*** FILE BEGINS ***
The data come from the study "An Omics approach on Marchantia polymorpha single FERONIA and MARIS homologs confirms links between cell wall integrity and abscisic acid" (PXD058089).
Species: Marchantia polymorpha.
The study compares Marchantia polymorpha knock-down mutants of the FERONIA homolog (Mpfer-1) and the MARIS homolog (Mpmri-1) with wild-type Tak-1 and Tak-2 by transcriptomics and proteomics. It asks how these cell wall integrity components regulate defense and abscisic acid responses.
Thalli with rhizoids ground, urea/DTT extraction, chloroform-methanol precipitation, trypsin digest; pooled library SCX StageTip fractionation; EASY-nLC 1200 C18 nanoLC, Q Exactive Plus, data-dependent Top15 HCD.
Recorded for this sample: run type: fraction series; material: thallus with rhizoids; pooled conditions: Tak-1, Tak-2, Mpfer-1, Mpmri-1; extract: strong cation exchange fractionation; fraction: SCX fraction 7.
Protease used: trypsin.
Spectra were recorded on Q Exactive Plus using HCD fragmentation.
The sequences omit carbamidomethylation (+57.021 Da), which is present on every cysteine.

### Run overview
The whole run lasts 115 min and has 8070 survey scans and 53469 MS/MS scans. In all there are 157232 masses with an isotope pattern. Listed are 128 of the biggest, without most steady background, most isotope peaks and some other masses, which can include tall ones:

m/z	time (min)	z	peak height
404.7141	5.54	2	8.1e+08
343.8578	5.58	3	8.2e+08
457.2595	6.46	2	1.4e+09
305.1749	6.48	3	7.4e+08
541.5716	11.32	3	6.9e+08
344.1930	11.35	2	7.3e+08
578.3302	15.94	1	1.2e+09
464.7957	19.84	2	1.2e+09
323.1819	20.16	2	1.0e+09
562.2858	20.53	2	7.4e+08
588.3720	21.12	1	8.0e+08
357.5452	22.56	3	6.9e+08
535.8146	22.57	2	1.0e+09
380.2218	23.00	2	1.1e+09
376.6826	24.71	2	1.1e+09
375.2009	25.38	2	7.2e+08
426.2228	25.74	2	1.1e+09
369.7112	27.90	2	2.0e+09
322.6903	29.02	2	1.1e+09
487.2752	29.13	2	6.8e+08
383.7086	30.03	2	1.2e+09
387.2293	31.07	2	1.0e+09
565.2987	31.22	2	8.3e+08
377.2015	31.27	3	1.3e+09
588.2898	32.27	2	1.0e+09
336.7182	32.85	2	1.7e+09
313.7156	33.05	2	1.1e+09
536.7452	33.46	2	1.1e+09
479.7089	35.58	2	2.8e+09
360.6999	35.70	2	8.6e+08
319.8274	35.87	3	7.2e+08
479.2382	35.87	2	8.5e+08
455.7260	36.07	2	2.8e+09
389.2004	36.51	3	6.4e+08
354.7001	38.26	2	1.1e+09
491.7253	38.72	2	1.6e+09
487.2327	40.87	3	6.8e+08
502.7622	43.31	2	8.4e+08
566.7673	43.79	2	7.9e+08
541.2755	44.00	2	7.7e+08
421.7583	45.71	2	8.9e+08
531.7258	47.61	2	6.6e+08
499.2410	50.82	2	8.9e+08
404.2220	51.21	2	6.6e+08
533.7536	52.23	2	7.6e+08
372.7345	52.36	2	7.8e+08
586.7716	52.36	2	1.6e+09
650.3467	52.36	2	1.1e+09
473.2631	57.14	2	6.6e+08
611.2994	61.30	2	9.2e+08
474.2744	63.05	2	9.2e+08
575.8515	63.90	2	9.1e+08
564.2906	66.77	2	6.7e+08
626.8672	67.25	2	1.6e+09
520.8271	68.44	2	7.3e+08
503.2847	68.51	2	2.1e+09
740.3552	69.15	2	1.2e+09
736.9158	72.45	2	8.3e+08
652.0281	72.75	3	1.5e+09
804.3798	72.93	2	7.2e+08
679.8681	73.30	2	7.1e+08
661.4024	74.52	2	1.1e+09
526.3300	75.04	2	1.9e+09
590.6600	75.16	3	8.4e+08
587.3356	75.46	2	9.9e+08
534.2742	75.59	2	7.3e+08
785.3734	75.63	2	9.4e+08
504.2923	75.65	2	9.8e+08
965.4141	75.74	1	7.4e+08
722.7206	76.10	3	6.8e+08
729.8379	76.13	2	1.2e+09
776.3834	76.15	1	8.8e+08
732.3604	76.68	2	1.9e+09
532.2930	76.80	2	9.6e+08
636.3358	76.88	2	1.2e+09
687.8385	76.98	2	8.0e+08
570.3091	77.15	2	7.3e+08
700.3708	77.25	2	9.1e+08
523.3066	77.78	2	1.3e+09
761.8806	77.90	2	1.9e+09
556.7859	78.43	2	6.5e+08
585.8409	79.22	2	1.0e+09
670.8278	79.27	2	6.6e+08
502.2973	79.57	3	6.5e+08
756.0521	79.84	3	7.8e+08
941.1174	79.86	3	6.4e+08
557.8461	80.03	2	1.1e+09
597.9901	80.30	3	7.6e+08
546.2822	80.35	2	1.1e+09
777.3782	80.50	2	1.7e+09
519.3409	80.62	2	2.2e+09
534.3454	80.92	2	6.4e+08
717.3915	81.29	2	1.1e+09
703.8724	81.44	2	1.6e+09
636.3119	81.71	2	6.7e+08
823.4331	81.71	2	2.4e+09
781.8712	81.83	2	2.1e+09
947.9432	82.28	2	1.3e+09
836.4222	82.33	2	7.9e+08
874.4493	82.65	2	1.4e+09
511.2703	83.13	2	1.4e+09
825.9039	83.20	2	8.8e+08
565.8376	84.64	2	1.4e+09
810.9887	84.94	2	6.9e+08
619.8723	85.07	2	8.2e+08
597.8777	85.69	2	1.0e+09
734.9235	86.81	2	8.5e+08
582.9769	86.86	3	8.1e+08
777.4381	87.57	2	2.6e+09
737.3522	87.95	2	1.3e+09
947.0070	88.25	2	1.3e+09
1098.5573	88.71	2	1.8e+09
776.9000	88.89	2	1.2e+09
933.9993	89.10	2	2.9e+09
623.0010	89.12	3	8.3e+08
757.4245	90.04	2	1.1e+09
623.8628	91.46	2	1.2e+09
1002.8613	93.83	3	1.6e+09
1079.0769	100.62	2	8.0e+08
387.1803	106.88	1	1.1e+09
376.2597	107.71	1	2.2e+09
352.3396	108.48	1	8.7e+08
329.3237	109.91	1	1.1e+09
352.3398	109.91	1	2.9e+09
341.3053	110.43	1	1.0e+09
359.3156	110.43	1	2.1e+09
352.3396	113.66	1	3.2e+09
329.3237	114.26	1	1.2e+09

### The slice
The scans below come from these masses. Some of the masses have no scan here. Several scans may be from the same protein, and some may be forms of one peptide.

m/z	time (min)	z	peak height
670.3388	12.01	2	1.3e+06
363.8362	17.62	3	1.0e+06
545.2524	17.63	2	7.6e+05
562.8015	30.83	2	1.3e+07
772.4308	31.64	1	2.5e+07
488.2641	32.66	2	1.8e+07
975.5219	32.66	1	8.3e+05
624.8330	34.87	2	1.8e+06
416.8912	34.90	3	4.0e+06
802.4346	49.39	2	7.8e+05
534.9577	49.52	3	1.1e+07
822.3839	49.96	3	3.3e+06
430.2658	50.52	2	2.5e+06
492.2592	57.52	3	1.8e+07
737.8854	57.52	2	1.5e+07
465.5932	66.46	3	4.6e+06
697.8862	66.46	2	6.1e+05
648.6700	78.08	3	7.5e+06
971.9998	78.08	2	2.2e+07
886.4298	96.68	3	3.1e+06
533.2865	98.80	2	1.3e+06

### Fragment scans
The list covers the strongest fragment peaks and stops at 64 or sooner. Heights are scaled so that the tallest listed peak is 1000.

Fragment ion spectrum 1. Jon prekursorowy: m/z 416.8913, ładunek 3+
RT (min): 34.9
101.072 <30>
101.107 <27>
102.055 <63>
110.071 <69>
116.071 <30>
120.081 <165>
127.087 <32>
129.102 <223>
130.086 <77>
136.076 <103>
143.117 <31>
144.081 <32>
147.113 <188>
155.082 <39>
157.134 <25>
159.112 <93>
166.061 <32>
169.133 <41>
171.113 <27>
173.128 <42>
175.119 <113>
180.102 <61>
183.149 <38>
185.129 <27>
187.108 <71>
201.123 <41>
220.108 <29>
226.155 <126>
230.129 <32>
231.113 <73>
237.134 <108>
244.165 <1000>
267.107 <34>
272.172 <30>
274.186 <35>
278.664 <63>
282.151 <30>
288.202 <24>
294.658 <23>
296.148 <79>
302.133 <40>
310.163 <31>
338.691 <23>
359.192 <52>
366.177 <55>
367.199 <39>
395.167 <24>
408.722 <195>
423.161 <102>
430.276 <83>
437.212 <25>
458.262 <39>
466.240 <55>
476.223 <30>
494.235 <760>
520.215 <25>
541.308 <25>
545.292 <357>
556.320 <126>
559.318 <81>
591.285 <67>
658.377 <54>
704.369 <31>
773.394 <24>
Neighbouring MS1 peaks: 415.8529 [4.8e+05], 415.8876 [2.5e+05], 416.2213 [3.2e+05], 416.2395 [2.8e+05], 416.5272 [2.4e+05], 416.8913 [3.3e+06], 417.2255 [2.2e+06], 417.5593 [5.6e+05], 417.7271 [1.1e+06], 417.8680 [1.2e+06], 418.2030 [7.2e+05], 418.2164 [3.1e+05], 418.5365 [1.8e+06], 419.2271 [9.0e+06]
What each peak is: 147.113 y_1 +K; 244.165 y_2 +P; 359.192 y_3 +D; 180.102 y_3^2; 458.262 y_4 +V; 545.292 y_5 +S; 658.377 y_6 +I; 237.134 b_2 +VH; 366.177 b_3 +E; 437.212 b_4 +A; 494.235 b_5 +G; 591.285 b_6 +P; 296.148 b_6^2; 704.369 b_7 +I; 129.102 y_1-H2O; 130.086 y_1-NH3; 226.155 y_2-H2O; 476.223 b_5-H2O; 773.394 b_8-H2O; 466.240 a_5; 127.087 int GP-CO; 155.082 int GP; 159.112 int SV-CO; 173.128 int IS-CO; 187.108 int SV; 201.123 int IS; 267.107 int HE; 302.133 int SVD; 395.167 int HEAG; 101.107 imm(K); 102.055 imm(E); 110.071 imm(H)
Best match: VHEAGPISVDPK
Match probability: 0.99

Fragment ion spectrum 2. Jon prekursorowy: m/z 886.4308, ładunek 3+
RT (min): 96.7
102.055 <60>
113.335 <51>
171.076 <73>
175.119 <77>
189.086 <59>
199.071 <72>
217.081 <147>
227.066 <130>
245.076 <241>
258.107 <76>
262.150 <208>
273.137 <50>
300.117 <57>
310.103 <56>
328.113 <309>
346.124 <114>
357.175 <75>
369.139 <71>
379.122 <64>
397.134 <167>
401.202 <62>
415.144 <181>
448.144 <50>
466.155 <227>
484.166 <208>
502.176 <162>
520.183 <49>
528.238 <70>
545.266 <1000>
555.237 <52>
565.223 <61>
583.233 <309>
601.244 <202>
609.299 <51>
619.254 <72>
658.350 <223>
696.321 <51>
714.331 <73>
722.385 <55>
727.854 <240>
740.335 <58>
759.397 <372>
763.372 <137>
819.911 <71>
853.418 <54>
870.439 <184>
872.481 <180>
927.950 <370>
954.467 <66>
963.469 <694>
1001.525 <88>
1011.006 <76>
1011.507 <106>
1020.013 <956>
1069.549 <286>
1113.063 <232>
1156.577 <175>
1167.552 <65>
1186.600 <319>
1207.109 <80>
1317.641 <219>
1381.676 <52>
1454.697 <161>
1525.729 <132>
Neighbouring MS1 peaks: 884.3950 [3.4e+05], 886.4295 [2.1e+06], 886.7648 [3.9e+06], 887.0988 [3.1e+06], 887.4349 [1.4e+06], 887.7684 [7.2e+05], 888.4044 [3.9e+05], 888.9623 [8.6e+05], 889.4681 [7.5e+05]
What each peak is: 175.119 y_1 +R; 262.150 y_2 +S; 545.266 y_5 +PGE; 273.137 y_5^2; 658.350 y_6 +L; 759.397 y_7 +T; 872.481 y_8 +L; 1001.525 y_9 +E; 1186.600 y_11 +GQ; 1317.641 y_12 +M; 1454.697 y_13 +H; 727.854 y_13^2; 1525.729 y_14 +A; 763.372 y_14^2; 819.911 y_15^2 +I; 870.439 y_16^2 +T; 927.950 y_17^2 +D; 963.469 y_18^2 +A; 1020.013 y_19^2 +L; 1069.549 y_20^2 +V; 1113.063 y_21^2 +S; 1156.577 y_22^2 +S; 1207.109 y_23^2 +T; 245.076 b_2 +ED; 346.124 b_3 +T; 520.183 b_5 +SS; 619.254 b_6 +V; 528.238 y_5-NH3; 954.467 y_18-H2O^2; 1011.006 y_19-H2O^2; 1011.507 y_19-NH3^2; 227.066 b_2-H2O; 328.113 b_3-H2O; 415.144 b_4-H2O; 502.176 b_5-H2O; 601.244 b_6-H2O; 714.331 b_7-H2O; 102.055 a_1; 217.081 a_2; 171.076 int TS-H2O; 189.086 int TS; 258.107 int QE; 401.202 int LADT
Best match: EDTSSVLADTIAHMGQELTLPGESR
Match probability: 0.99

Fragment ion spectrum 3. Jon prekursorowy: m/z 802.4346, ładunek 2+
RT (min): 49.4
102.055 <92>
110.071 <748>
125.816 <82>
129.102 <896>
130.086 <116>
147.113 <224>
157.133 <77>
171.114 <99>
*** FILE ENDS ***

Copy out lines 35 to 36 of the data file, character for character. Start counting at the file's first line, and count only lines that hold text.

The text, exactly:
377.2015	31.27	3	1.3e+09
588.2898	32.27	2	1.0e+09